Voices
July 19, 2012 Issue

LETTERS


Paul Wadley industrial park poorly located

Dear Editor:

The Jefferson County Development Authority has purchased 161 acres of agricultural land on Highway 319 between Bartow and Wadley. With tax dollars! SPLOST tax dollars! This land has been used for agricultural and hunting purposes for at least a century and a half or longer. However, regardless of history, traditional use or the zoning of surrounding properties, folks at the Development Authority purchased the parcel with intention to develop it into an industrial park (What an oxymoron!) although several other such parks already exist in the county.

When the land was originally zoned, tradition and history of this property was rightfully described as farmland with some non-farm residences where intensive land development would not be likely to occur, according to the Code of Ordinances.

 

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Nevertheless, in December 2011, the Board of Commissioners turned their backs on original zoning assurances when the zoning of this farmland was changed to include two new industrial districts described in the Code of Ordinances as M-1 and M-2.

No maps indicating the locations of these two new districts within the 161 acres accompanied commission approval of the changes. If maps exist, minutes of related transactions do not include them.

According to the Jefferson County Code of Ordinances, areas designated M-1 are districts which are intended to encourage industrial development compatible with uses of residential property adjoining or surrounding the district, with suitable open spaces, landscaping and parking areas. (Paraphrased from Municode descriptions.)

Alas, descriptions of M-2 designations are substantially different, and they are described in the Municode thusly: M-2 districts are established to provide areas for manufacturing, assembling, fabricating, warehousing and related activities. These uses generate some emissions and have some adverse effects on surrounding properties and are not compatible with primary commercial, institutional and residential uses. (Paraphrased: emissions and adverse effects can be expected from this district and these will not be compatible with institutional or residential uses close by.)

Part or all of the M-2 parcel surely has been reserved for the controversial North Star Jefferson Renewable Energy Facility since that plant probably will produce emissions and other adverse effects and these will not be compatible with schools or institutions, residences or “primary” commercial activities.

Will the North Star Jefferson plant be the only facility of this kind in this district or will there be others? Will this “park” continue to be modified by additional M-2 developments? Imagine four or five other challenging factories on the properties. Wow!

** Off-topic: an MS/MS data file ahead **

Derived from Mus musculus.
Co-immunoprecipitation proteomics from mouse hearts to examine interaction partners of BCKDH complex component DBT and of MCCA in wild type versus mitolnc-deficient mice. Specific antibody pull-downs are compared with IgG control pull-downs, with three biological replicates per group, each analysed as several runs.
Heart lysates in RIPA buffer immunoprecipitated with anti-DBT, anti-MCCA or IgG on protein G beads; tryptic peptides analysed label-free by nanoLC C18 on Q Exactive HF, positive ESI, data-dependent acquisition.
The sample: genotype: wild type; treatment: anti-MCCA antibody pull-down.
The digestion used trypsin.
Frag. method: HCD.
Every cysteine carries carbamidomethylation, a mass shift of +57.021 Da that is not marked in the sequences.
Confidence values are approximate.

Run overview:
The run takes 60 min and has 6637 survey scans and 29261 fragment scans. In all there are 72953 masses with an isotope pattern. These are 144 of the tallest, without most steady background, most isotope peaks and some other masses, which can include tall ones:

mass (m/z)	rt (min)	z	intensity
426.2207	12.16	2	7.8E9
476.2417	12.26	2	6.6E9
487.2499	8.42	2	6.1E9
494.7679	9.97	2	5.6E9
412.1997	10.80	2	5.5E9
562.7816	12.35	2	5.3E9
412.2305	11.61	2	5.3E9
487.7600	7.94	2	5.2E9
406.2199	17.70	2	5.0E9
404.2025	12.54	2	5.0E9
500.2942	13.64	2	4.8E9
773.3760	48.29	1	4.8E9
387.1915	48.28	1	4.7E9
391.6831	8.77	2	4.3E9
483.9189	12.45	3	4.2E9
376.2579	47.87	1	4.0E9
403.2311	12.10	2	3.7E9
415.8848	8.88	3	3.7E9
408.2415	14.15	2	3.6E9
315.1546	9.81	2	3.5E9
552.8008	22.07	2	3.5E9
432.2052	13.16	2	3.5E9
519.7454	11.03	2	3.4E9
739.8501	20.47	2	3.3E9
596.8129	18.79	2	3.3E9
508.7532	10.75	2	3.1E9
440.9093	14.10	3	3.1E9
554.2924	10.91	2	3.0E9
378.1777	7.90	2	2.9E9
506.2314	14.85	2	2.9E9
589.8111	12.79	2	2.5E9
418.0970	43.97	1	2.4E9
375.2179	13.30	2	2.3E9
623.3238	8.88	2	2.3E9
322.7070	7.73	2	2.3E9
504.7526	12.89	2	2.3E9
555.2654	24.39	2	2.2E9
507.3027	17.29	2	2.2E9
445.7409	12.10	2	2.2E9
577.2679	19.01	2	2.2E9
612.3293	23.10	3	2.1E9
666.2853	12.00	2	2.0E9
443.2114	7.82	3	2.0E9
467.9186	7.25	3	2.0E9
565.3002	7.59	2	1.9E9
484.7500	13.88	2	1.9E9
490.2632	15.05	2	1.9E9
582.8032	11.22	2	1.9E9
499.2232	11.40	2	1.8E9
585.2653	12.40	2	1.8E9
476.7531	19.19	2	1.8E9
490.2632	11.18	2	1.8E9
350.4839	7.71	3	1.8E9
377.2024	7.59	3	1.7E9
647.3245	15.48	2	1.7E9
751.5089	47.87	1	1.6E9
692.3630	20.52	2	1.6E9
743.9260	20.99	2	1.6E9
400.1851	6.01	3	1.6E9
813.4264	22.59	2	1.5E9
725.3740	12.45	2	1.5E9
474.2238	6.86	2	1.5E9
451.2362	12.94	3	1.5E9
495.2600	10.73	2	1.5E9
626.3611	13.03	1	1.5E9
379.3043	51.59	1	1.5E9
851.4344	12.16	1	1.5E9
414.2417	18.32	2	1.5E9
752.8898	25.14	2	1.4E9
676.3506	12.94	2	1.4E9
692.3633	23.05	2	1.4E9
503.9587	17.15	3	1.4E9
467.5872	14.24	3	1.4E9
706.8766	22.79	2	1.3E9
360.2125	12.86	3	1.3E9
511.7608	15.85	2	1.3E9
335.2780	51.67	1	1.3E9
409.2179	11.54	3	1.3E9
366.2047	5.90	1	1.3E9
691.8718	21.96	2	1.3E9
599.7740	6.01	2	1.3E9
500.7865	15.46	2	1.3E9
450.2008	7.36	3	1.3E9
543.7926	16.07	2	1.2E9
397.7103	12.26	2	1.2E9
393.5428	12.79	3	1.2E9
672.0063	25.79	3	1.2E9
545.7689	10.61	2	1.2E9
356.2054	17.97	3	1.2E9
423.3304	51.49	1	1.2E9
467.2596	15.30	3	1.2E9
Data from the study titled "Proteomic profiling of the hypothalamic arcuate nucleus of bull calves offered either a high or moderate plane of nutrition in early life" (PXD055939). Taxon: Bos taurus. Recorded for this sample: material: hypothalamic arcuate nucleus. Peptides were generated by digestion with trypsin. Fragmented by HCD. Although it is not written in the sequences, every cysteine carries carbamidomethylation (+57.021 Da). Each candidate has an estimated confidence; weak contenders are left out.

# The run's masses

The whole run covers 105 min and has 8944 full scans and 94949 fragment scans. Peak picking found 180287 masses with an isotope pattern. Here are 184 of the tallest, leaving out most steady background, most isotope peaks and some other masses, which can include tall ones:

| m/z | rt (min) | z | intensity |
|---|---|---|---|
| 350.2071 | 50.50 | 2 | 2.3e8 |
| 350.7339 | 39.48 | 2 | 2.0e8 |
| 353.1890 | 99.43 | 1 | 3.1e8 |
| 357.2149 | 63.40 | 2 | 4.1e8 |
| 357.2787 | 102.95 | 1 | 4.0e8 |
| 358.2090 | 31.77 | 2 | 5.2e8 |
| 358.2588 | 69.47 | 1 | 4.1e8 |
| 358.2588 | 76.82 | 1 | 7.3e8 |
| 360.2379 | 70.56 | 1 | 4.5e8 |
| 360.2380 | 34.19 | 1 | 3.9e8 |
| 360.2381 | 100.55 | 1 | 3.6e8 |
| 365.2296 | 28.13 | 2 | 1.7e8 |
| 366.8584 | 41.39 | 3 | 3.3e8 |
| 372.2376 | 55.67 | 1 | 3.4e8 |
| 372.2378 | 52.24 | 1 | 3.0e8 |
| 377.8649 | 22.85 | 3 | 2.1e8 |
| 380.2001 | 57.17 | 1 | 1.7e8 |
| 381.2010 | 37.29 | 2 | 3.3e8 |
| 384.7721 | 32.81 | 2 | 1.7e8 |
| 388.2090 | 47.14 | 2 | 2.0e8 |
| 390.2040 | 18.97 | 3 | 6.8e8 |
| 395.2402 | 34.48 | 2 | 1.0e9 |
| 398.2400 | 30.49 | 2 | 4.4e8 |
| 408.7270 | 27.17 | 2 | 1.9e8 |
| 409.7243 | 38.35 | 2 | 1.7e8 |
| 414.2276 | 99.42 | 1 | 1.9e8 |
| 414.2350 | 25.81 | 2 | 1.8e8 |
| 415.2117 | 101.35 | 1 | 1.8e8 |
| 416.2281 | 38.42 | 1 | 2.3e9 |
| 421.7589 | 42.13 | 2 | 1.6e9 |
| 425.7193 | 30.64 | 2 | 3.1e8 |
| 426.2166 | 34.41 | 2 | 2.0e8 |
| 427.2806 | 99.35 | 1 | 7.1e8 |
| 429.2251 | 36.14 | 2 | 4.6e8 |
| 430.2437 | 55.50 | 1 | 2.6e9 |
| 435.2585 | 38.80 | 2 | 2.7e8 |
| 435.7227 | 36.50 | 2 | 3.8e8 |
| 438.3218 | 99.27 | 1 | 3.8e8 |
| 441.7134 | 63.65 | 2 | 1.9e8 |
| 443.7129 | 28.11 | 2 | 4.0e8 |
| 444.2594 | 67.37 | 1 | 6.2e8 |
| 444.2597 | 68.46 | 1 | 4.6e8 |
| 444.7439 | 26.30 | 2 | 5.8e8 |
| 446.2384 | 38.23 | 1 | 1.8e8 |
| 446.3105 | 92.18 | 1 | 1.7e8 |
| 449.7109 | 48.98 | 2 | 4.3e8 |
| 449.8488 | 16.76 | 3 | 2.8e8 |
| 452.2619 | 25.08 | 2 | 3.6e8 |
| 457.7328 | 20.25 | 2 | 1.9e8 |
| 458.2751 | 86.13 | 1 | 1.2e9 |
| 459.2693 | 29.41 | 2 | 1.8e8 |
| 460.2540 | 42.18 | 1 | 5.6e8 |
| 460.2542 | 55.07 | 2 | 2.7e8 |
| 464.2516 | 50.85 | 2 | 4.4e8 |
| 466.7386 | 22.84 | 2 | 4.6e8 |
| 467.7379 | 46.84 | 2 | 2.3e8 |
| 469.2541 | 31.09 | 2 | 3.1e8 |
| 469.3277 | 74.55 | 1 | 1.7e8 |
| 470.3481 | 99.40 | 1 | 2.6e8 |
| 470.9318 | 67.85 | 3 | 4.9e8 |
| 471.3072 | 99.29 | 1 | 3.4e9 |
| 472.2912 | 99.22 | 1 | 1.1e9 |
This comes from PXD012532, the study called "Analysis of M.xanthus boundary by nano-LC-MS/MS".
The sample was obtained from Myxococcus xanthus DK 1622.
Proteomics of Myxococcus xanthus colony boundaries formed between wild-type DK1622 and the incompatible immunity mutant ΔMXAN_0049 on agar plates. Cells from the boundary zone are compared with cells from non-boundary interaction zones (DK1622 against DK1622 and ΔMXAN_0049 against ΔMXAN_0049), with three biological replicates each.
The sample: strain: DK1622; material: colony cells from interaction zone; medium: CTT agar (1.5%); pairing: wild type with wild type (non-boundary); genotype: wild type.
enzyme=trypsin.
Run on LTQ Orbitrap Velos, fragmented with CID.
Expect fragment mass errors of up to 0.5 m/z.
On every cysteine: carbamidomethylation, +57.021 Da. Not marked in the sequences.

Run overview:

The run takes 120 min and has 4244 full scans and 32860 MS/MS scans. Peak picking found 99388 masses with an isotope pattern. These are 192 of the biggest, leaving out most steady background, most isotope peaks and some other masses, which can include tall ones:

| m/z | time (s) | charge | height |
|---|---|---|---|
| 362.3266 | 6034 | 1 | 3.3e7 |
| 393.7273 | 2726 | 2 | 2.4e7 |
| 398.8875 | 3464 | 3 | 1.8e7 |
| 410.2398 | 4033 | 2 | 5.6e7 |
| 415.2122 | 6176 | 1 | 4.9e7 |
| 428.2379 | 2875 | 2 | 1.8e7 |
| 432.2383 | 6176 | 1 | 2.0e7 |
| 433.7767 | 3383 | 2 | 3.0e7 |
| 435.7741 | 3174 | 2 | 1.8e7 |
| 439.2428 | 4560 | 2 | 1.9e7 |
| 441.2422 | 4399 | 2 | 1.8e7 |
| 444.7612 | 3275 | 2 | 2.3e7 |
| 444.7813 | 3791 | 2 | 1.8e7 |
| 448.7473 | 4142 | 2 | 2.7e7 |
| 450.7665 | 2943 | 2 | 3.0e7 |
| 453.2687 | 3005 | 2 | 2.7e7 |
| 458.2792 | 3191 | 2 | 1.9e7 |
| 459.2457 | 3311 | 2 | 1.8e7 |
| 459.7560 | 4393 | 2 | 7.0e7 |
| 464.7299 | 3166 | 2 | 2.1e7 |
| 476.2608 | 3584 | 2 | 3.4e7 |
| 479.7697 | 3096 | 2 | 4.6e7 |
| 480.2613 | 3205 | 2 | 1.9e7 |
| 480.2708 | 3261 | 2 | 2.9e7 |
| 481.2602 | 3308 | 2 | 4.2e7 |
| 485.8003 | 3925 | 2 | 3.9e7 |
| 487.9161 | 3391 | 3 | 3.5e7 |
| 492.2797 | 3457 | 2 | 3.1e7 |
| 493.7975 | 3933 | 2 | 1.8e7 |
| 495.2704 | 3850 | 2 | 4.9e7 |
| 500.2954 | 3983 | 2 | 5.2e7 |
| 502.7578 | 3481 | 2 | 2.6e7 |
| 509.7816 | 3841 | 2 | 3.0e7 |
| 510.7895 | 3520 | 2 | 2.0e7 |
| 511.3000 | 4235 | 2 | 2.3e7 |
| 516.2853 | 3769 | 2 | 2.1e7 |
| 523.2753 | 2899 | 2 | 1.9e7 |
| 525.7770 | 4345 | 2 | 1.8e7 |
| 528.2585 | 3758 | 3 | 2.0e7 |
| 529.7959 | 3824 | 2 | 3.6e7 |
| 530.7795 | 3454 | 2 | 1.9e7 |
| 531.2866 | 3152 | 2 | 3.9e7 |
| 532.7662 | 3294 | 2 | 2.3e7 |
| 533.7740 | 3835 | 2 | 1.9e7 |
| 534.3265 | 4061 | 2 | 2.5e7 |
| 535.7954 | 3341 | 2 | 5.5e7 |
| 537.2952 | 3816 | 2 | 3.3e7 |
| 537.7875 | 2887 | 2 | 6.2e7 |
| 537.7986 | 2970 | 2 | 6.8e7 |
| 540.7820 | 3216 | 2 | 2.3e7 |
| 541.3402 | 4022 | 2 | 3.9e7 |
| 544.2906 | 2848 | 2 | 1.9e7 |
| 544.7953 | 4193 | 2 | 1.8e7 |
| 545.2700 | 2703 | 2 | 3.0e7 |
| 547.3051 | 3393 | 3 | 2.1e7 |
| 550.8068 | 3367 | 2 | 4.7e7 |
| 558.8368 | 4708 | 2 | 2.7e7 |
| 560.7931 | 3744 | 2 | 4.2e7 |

The Chamber of Commerce, the Development Authority of Jefferson County and other advocates have maintained that North Star Jefferson will benefit the county. To the contrary, according to code descriptions, owners of properties close to this site most likely will find the value of their lands diminished and, I expect, damaged in other ways by adverse effects from this kind of industrial development. The general quality of life will be eroded by airborne contaminants (even if sanctioned by authorizing permits), by additional odor, by noise and by light pollution as well as by traffic congestion.

So, it seems to me, benefits to local residents will, at best, be limited and minimal, and, indeed, quite a few citizens may, in fact, experience significant property value loss as time passes. To my knowledge, no documents actually have confirmed that citizens at large will benefit from this emerging development and no publicly vetted documents have compared benefits with actual costs to taxpayers.

Moreover, this county-sponsored project may very well complicate and exacerbate already faltering issues of fragile financial support systems in Jefferson County. These issues include financial obligations which may be too great for a small and shrinking population. Additionally, according to the 2011 Georgia County Guide, 35 percent of the population in Jefferson County was receiving medicaid assistance and food stamps in 2009. That percentage probably has increased. Also, from that report, the Jefferson County public school system had an enrollment with more than 83 percent of the students from economically disadvantaged families. Clearly, solutions to problems in Jefferson County are not industrial development followed by more industrial development.

In the meantime, one of the most beautiful sections of the county likely will continue to be threatened even more as the prospects for this industrial park are developed. Natural resources will be further damaged and destruction of wildlife habitats will also continue.

Thank you very much.

Bill Paul

Bill Paul is a 5th generation native of Jefferson County and he is an artist who lives in Athens. In 2002, Paul, Emeritus Professor of Art, retired from the faculty of the University of Georgia after 43 years of college teaching in Georgia and Missouri.



















 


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